When in your arms you fairly have got her, sir,
Her heart it will melt like a lump of fresh butter, sir !



Oh the dear creatures-sure I am kill'd with 'em!
My heart, was it big as the sea, would be fill’d with 'em ;
Far have I truff'd it, and surely where'er I went,
'Twas with the girls I had fun and merriment.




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JERRY MAHony, arrah, my jewel, Come let us be off to the

fair, For the Donovans, all in their glory, Most certainly mean to be

* No allusion here to C. N. Esq.

there. Says they,“ The whole Ma- bo ny fac-tion, We'll ba-nish 'em

out clear and clean ;” But it ne- ver was yet in their breeches, their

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1. JERRY MAHONY,* arrah, my jewel, come, let us be off to the fair, For the Donovans all in their glory most certainly mean to be there; Says they, “ The whole Mahony faction we'll banish 'em out clear and clean." But it never was yet in their breeches, their bullaboo words to maintain.


There's Darby to head us, and Barney, as civil a man as yet spoke,
'Twould make your mouth water to see him, just giving a bit of a stroke;
There's Corney, the bandy-legg'd tailor, a boy of the true sort of stuff,
Who'd fight though the black blood was Gowing like butter-milk out of his buf.

3. There's broken-nosed Bat from the mountain- last week he burst out of the jail

, And Murty the beautifult Tory, who'd scorn in a row to turn tail; Bloody Bill will be there like a darling, and Jerry, och ! let him alone, For giving his blackthorn a flourish, or lifting a lump of a stone.

4. And Tim, who served in the militia, his bayonet has stuck on a pole; Foxy Dick has his scythe in good order, a reat sort of tool on the whole ; A cudgel, I see, is your weapon, and never I knew it to fail, But I think that a man is more handy, who fights as I do with a flail.

5. We muster a hundred shillelahs, all handled by elegant men, Who batter'd the Donovans often, and now will go do it again; To-day we will teach them some manners, and shew that, in spite of their talk, We still, like our fathers before us, are surely the cocks of the walk.

6. After cutting out work for the sexton, by smashing a dozen or so, We'll quit in the utmost of splendour, and down to Peg Slattery's go; In gallons we'll wash down the battle, and drink to the next merry day, When must'ring again in a body, we all shall go leathering away.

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Song V.
A real Irish"

Fly not yet.[Tune -Lillibullero. Time, four o'clock in the morning, or thereabouts.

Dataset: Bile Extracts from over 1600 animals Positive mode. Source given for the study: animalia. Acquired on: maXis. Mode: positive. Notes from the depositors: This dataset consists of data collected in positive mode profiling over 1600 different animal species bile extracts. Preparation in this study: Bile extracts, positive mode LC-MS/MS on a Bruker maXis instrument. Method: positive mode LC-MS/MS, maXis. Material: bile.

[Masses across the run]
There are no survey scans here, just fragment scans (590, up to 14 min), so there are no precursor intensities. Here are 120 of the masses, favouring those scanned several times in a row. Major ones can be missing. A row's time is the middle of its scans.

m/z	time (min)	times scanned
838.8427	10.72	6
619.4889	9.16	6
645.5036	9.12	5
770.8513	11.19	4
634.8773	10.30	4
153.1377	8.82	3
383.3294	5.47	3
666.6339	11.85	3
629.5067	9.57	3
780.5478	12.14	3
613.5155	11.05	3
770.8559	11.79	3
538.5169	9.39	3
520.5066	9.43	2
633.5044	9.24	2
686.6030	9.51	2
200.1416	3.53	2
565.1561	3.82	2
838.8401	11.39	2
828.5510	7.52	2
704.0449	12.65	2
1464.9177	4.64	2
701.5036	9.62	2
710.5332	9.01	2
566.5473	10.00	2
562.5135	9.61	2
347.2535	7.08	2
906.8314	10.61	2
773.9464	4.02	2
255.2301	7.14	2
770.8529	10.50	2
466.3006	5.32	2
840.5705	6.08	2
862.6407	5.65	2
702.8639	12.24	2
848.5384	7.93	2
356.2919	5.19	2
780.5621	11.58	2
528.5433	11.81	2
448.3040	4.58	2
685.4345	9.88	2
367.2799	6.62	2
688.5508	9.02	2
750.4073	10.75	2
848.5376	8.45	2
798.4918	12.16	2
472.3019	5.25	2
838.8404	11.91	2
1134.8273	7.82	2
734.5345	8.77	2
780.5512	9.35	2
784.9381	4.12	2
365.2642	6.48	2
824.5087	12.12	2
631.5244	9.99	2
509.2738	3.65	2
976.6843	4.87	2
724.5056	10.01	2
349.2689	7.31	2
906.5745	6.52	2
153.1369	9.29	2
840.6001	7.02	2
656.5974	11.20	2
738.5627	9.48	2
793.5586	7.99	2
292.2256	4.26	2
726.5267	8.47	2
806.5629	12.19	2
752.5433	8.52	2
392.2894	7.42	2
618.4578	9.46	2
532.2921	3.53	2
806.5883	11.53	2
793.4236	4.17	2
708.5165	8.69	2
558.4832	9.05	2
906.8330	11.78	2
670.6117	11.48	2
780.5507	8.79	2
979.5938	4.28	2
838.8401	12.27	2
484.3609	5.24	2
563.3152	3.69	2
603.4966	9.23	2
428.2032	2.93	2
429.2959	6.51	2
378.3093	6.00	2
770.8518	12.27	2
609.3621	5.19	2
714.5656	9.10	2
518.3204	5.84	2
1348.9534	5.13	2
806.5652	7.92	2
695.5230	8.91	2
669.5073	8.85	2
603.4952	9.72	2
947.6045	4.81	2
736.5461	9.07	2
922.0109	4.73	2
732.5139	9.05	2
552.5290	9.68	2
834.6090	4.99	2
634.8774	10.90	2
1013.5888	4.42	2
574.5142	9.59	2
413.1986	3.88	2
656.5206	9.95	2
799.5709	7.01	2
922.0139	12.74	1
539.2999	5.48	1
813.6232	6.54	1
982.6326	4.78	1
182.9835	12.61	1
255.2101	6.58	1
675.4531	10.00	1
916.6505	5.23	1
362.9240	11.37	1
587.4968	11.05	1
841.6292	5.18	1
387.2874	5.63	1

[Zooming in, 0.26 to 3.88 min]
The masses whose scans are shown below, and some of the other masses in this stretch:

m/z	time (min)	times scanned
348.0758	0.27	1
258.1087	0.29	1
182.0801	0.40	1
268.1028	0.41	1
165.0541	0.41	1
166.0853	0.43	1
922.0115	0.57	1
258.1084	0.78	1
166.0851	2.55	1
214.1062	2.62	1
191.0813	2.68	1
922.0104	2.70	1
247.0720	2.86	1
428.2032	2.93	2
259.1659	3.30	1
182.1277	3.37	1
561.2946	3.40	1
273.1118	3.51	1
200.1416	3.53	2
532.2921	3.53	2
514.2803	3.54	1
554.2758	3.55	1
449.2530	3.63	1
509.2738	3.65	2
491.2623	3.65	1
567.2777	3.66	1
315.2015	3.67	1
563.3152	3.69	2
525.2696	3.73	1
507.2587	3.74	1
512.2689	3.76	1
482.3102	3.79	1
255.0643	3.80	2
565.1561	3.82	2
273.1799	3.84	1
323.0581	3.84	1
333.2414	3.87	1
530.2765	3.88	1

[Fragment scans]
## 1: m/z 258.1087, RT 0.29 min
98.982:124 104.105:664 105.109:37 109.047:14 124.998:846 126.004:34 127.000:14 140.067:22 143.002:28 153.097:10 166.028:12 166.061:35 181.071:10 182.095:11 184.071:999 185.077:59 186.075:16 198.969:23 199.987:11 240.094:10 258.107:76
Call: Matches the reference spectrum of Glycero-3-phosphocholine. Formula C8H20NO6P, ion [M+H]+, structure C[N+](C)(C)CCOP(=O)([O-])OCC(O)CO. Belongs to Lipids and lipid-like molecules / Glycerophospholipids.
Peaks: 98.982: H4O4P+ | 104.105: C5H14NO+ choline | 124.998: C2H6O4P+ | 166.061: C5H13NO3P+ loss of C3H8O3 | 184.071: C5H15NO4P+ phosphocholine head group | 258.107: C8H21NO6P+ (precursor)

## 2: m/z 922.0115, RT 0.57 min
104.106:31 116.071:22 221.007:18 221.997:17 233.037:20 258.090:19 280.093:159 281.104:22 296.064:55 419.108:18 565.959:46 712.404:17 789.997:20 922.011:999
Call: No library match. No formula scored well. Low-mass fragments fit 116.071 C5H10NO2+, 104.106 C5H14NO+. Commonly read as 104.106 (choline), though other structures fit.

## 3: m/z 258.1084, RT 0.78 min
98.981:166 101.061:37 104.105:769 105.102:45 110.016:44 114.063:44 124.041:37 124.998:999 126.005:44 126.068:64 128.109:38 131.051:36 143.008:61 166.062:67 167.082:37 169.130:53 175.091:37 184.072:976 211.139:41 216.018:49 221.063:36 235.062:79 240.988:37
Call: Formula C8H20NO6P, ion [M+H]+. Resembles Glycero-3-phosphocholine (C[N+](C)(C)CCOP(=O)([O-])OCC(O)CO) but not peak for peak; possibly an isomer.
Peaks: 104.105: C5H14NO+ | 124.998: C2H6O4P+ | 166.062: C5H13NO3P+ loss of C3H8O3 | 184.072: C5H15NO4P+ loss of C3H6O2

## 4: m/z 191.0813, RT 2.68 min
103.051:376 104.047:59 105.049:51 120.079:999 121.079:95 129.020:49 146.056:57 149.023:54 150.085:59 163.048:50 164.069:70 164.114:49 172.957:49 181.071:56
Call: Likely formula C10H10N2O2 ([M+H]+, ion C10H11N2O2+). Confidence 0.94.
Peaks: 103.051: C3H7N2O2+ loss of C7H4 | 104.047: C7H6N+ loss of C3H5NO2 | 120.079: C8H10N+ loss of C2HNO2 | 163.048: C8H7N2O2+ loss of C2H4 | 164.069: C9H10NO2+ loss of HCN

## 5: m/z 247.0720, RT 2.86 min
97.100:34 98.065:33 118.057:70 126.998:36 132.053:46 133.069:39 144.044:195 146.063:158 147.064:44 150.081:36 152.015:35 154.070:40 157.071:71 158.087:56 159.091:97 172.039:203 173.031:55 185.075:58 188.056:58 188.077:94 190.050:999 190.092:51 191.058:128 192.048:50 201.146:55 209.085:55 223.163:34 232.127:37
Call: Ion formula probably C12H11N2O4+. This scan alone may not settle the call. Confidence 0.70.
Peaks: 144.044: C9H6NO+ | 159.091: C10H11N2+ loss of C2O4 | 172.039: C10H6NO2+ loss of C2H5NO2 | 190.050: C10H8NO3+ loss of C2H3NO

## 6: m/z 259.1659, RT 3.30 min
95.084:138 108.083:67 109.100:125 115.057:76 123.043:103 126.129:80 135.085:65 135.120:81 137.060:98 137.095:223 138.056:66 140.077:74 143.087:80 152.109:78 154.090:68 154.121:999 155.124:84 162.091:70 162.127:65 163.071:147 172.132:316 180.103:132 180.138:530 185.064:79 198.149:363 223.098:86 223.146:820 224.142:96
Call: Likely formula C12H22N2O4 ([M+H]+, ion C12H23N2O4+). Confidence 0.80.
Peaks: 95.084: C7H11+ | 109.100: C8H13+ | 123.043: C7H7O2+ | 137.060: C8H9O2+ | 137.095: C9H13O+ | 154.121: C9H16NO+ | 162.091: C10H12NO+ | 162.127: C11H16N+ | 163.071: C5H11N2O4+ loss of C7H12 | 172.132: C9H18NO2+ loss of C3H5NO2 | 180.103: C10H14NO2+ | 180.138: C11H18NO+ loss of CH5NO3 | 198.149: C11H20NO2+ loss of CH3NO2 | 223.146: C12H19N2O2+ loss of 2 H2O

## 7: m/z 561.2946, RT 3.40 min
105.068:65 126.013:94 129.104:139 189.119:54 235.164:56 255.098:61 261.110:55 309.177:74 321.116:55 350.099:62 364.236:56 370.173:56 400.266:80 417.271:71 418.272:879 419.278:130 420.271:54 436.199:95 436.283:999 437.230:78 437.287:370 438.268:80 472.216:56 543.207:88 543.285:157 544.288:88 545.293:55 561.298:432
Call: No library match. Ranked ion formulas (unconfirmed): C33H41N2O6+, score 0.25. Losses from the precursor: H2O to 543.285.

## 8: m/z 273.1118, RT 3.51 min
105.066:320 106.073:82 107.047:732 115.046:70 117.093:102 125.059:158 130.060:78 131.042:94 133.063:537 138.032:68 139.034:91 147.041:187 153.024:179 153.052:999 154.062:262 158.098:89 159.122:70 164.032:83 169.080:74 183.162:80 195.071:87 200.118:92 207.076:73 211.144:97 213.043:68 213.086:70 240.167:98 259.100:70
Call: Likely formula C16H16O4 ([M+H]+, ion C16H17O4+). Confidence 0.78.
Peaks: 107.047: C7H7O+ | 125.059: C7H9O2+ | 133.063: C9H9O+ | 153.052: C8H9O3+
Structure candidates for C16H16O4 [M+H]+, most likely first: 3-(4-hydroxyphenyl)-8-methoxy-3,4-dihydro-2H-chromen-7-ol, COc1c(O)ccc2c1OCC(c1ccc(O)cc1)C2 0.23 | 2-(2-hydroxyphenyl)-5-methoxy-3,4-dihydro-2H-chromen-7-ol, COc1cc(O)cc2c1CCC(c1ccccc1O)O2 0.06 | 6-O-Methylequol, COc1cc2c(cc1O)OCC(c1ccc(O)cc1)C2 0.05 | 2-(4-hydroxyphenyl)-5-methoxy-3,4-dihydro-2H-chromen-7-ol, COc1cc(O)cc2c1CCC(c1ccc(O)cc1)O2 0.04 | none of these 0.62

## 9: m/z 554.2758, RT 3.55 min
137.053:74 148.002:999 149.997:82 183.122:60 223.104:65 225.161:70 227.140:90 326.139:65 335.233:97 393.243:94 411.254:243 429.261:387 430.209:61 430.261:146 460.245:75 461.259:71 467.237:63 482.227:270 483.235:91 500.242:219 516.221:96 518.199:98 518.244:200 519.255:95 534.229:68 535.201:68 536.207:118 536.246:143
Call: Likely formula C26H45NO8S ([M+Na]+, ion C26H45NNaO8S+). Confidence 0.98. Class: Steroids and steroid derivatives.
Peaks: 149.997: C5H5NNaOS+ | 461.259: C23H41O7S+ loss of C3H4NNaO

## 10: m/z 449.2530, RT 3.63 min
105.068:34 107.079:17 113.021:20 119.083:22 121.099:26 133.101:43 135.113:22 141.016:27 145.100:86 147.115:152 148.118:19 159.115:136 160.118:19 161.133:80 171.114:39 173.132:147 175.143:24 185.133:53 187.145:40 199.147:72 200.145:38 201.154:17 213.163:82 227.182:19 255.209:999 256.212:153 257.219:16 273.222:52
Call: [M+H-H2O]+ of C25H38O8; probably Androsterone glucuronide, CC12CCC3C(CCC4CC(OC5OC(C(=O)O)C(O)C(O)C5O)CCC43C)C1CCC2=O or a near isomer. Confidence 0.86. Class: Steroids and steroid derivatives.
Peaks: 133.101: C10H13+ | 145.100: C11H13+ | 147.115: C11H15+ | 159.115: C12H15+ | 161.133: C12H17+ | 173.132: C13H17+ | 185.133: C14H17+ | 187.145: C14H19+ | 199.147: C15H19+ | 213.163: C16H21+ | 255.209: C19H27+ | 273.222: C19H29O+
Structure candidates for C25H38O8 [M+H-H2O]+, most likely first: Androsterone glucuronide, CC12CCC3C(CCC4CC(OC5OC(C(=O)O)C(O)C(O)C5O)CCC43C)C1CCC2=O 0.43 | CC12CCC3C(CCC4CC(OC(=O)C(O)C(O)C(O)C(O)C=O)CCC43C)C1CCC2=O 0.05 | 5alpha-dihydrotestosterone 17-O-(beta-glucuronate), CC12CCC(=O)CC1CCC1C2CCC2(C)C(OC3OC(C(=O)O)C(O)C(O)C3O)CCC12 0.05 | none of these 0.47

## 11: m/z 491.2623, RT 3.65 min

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HARK! hark ! from be-low, The ras-cal-ly row Of watchmen in cho-rus * De voçe äga Videndi Valck. ad Eurip. Hipp. p. 306. Herm. ad Vig. p. 708. Heind. ad Plat. Crat. p. 19. Græcique Grammatici passim. C.I.B.

+ Tory, in Ireland, is a kind of pet name. - Oh ! you Tory,” is the same as, “ Oh you rogue,” used sportively. If a man wishes to call another a rogue

seriously, he calls him, Whig-the terms being convertible.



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bawl - ing four ! But, spite of their noise, my rol-lock-ing boys, We'll

With practical accompaniments.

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bumpers, Bumper your glasses high up to the brim, And he who is talking a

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word about walking, Out of the window at once with him.

Hark! hark ! from below,

The rascally row
Of watchmen, in chorus, bawling “ Four !"

But spite of their noise,

My rollocking boys!
We'll stay till we've emptied * one bottle more.

Bumpers-bumpers, flowing bumpers !
Bumper your glasses high up to the brim!

And he who is talking

A word about walking,
Out of the window at once with him !

Our whisky is good,

As ever yet stood,
Steaming on table, from glass or pot :

It came from a still,

Snug under a hill,
Where the eye of the gauger saw it not.

Bumpers, &c.

Then why should we run

Away from the sun-
Here's to his health, my own elegant men !

We drank to his rest

Last night in the west,
And we'll welcome him now that he wakes again

Bumpers, &c.

And here we shall stop,

Until every drop,
That charges our bottles, is gone, clean gone ;

And then, sallying out,

We'll leather the rout,
Who've dared to remind us how time has run.

Bumpers, &c.

* Of whisky, viz. about thirteen tumblers.

† We pronounce the word generally in Ireland as we sound the ch in church Tchorus-I think it is a prettier way.

# Beating the watch, is a pleasant and usual finale to a social party in this metropoMis. I am compelled myself now and then to castigate them, merely

for the impertinent clamour they make at night about the hours. Our ancestors must have been in the depths of barbarity, when they established this ungentlemanlike custom. Vol. X.

4 I